The Associated Press

(The Associated Press)

WSJ: Apple in Talks To Buy Jay Z's Streaming Service Tidal

Technology Dow Jones Newswires

Apple Inc. is in talks to acquire Tidal, a streaming-music service run by rap mogul Jay Z, according to people familiar with the matter. 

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Apple is exploring the idea of bringing on Tidal to bolster its Apple Music service because of Tidal's strong ties to popular artists such as Kanye West and Madonna. 

The talks are ongoing and may not result in a deal, these people said. Terms of the potential deal aren't known. 

Jay Z bought the service in March 2015 for $56 million from Swedish company Aspiro, which had created the brand Tidal. He has given 19 famous artists and bands small stakes in Tidal and promised each millions of dollars worth of marketing, according to people familiar with the matter. 

A Tidal spokesman said Tidal executives hadn't held talks with Apple. 

Tidal charges $20 a month for a high-fidelity version of its 40 million-song catalog or $10 a month for standard-quality sound. Tidal said it has 4.2 million paying subscribers, most of whom it amassed this year with a string of exclusive releases from stars including Mr. West, Rihanna and Beyoncé, who is Jay Z's wife. 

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Tidal is also the only service offering the catalog of the late pop star Prince, who was wary of other streaming services but had a close relationship with Jay Z. Prince died in April at the age of 57 of an overdose. 

But the company has experienced management turmoil, churning through three chief executives, one of them interim and one appointed by prior management, in less than a year. Jeff Toig, former chief business officer of SoundCloud, a Berlin-based audio-sharing service, has been CEO since January.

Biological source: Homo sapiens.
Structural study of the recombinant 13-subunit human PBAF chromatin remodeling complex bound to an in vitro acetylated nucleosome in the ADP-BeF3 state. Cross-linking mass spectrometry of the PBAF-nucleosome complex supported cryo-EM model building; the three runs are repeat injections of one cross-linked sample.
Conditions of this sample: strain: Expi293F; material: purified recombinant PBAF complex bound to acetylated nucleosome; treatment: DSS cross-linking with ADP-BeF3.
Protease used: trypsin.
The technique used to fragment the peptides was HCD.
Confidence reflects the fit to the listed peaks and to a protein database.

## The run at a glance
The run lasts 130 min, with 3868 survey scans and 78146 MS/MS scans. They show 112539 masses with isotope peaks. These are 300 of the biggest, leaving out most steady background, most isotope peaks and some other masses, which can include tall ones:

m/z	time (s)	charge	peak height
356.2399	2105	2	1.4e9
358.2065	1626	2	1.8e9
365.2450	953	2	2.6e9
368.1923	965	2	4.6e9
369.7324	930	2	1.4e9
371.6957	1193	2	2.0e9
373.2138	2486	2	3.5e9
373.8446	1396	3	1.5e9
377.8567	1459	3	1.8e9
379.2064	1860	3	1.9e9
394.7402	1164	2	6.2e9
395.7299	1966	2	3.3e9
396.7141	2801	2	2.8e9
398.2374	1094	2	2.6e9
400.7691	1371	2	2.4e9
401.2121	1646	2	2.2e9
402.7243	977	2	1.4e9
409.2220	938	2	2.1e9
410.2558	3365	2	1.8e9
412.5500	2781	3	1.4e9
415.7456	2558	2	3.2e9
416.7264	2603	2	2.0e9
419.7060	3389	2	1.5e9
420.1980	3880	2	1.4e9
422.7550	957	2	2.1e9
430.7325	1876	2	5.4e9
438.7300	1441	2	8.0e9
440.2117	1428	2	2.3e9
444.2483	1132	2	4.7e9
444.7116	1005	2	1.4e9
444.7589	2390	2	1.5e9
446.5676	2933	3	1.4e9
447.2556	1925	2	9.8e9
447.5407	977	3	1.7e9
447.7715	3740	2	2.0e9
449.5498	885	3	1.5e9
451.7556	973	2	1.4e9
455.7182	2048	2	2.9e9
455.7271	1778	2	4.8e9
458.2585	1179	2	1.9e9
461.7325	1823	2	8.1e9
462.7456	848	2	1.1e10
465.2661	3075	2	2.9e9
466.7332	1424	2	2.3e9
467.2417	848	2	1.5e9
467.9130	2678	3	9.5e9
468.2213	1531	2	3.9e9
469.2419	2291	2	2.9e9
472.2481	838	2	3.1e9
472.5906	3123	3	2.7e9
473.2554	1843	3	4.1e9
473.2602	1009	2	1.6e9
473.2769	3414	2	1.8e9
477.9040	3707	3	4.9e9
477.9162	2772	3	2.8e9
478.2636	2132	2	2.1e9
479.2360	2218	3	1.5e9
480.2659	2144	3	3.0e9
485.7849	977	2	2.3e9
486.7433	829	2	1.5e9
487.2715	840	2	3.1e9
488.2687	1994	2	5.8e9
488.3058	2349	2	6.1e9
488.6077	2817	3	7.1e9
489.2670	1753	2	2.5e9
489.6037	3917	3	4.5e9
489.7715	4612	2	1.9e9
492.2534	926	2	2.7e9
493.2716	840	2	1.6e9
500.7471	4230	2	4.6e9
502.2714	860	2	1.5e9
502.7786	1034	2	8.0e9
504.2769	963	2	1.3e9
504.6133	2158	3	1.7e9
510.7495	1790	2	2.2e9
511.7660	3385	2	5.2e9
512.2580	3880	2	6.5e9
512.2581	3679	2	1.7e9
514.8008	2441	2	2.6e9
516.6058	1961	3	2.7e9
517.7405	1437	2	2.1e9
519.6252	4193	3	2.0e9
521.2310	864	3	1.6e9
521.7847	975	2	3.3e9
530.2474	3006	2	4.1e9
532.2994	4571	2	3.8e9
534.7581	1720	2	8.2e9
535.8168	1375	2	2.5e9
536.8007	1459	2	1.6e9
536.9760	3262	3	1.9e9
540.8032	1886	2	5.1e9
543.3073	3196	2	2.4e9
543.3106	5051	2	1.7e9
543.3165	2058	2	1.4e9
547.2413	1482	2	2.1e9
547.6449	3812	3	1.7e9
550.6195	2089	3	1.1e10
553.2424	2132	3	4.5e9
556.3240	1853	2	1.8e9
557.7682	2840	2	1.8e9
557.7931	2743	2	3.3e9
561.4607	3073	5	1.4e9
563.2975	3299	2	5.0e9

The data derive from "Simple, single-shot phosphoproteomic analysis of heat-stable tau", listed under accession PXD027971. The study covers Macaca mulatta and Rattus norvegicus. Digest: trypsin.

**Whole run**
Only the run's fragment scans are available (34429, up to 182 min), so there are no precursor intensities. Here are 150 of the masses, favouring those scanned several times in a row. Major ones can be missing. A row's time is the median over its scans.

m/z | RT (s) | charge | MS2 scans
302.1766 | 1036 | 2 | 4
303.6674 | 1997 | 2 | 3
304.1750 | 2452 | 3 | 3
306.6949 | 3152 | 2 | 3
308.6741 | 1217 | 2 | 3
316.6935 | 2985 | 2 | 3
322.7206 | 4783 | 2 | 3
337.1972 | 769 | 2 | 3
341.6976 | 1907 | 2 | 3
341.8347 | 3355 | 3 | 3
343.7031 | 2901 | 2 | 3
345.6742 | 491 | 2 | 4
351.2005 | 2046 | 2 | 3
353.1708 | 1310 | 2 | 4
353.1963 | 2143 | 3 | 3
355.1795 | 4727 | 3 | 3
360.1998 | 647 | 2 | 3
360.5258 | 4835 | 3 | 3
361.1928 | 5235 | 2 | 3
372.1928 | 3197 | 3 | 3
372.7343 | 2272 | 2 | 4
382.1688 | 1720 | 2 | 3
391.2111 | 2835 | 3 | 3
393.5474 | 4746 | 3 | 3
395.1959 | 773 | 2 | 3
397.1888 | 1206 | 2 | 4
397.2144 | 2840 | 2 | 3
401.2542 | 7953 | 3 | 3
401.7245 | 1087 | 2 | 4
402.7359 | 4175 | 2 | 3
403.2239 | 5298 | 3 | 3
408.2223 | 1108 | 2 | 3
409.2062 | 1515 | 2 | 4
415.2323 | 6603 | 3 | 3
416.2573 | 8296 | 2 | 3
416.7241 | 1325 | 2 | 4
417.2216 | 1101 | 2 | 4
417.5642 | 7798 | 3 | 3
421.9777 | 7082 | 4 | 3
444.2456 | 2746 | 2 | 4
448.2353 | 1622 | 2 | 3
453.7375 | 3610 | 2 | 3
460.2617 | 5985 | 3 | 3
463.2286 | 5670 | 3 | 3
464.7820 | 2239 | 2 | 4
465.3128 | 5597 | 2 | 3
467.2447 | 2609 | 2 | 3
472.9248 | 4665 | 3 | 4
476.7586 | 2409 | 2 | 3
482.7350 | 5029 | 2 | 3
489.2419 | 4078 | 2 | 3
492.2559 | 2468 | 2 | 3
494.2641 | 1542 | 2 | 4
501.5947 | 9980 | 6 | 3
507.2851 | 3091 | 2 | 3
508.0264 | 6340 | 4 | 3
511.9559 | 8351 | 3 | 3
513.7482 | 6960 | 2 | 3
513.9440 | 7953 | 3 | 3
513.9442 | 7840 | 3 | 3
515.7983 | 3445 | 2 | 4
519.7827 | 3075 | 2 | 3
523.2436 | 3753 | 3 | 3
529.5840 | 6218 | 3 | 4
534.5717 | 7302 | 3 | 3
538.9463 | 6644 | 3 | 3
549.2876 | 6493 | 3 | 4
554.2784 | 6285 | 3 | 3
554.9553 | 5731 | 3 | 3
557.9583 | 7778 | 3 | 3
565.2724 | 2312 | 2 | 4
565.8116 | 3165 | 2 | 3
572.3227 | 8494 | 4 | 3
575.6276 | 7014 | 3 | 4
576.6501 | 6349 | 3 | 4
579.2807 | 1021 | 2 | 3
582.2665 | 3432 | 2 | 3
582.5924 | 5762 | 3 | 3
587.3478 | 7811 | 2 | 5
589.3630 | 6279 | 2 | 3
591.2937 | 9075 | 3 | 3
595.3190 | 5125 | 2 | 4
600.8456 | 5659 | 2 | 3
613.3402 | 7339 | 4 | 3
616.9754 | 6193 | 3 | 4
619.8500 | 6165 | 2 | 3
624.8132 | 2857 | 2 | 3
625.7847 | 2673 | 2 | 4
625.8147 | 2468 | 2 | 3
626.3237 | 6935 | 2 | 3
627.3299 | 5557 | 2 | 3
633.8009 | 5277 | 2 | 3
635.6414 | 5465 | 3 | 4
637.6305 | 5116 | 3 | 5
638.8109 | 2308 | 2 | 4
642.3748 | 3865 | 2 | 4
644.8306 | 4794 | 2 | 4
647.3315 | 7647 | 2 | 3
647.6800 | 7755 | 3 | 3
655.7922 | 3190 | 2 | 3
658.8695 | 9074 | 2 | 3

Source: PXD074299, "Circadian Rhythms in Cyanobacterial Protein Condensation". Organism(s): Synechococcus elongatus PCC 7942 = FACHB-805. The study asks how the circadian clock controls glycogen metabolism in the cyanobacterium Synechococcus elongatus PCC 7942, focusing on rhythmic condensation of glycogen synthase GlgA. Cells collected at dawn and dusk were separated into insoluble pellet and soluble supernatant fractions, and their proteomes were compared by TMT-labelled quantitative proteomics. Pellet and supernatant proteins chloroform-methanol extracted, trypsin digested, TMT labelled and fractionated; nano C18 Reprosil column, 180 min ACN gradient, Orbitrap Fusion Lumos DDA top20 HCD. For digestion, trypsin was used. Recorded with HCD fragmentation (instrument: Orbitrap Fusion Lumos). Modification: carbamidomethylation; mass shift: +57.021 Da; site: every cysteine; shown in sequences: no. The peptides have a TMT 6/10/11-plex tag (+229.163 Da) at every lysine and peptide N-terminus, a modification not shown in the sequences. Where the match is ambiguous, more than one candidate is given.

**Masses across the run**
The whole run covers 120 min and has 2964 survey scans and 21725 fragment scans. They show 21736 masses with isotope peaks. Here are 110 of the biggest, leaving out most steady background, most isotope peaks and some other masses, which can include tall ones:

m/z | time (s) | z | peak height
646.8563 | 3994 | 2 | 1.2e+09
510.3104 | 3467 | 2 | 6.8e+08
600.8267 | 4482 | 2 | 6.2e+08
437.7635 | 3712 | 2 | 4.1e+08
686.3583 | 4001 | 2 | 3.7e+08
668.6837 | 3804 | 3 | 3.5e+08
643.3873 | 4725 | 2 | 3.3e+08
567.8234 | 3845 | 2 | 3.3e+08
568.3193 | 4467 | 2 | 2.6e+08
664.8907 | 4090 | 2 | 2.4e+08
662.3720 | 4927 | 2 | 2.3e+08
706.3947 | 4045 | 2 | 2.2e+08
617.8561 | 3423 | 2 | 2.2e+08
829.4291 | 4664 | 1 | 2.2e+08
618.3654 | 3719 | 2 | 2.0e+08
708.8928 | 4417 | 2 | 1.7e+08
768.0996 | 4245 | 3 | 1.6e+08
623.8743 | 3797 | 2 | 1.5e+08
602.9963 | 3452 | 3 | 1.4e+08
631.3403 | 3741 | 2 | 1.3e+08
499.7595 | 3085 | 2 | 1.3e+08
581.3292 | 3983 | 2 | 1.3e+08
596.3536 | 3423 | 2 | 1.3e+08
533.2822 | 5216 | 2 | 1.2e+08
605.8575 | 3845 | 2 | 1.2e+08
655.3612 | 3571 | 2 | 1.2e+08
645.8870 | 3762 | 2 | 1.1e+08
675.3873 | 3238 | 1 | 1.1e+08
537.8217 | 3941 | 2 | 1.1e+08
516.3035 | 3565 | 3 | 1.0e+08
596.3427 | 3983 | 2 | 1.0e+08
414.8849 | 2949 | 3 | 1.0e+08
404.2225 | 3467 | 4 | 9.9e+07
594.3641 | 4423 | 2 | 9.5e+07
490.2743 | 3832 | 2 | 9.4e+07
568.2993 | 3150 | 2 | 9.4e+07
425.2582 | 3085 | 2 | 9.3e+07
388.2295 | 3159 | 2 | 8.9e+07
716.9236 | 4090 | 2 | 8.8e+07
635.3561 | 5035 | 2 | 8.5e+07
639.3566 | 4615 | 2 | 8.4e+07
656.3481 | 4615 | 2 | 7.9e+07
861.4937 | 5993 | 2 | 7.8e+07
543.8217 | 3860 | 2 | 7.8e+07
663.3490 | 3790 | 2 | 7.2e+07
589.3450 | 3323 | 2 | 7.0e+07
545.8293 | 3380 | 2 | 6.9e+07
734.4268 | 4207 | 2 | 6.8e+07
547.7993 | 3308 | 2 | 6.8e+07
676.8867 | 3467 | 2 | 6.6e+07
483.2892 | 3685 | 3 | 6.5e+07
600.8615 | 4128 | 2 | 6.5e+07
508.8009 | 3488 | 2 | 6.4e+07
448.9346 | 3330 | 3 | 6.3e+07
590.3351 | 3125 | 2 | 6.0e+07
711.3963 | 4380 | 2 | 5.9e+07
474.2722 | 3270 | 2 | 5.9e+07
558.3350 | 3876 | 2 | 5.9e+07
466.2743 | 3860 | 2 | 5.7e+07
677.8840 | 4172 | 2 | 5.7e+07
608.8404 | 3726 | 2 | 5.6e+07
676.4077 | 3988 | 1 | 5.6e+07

Though it hasn't generated significant revenue for the industry given its relatively low subscriber numbers, Tidal has an artist-friendly reputation, thanks to its artist ownership, high-quality sound and the fact that it only offers paid subscriptions, which generate far more for the industry than ad-supported services. 

Spotify AB, by contrast, the subscription-streaming leader with about 30 million subscribers and about 70 million free users, has irked some stars by refusing to let them limit their music to its paid tier. As a result, artists such as Taylor Swift and Adele have withheld new releases from the entire service, with Adele only making her 2015 album "25" available on Spotify this month. 

Tidal has held exploratory talks beginning last year with other potential partners, such as the streaming service Rhapsody, according to a person familiar with the matter. Rhapsody recently changed its name to Napster. 

The news of the talks comes about a year after Apple launched its own streaming music service, Apple Music.Apple said on June 13 that it had 15 million paying subscribers to the service, which costs $9.99 a month for individuals, or $14.99 a month for families. The same day, Apple said it would redesign Apple Music in the fall as part of an update to its iPhone software, to address complaints that the software was confusing and hard to navigate. 

Apple Music was based on the streaming service Beats, which Apple acquired with headphone maker Beats Electronics for $3 billion in May 2014. As part of the deal, Apple acquired the services of rap star Dr. Dre and music mogul Jimmy Iovine, who have played critical roles in warming the music industry to Apple's music service.

A deal with Tidal would bring two of the most legendary names in hip-hop to Apple's camp, uniting East Coast and West Coast rap under a single business interest. 

There might be areas of friction as well. Tidal executives pride themselves on giving artists unusual freedom, such as tinkering with their music after releasing it, a person familiar with the matter said. 

Apple has been working to secure close relationships with recording artists. It has provided marketing assistance to artists, while also helping to pay for music videos for high-profile artists in exchange for a certain period of exclusivity on Apple Music. 

Write to Daisuke Wakabayashi at Daisuke.Wakabayashi@wsj.com, Hannah Karp at hannah.karp@wsj.com and Patience Haggin at patience.haggin@wsj.com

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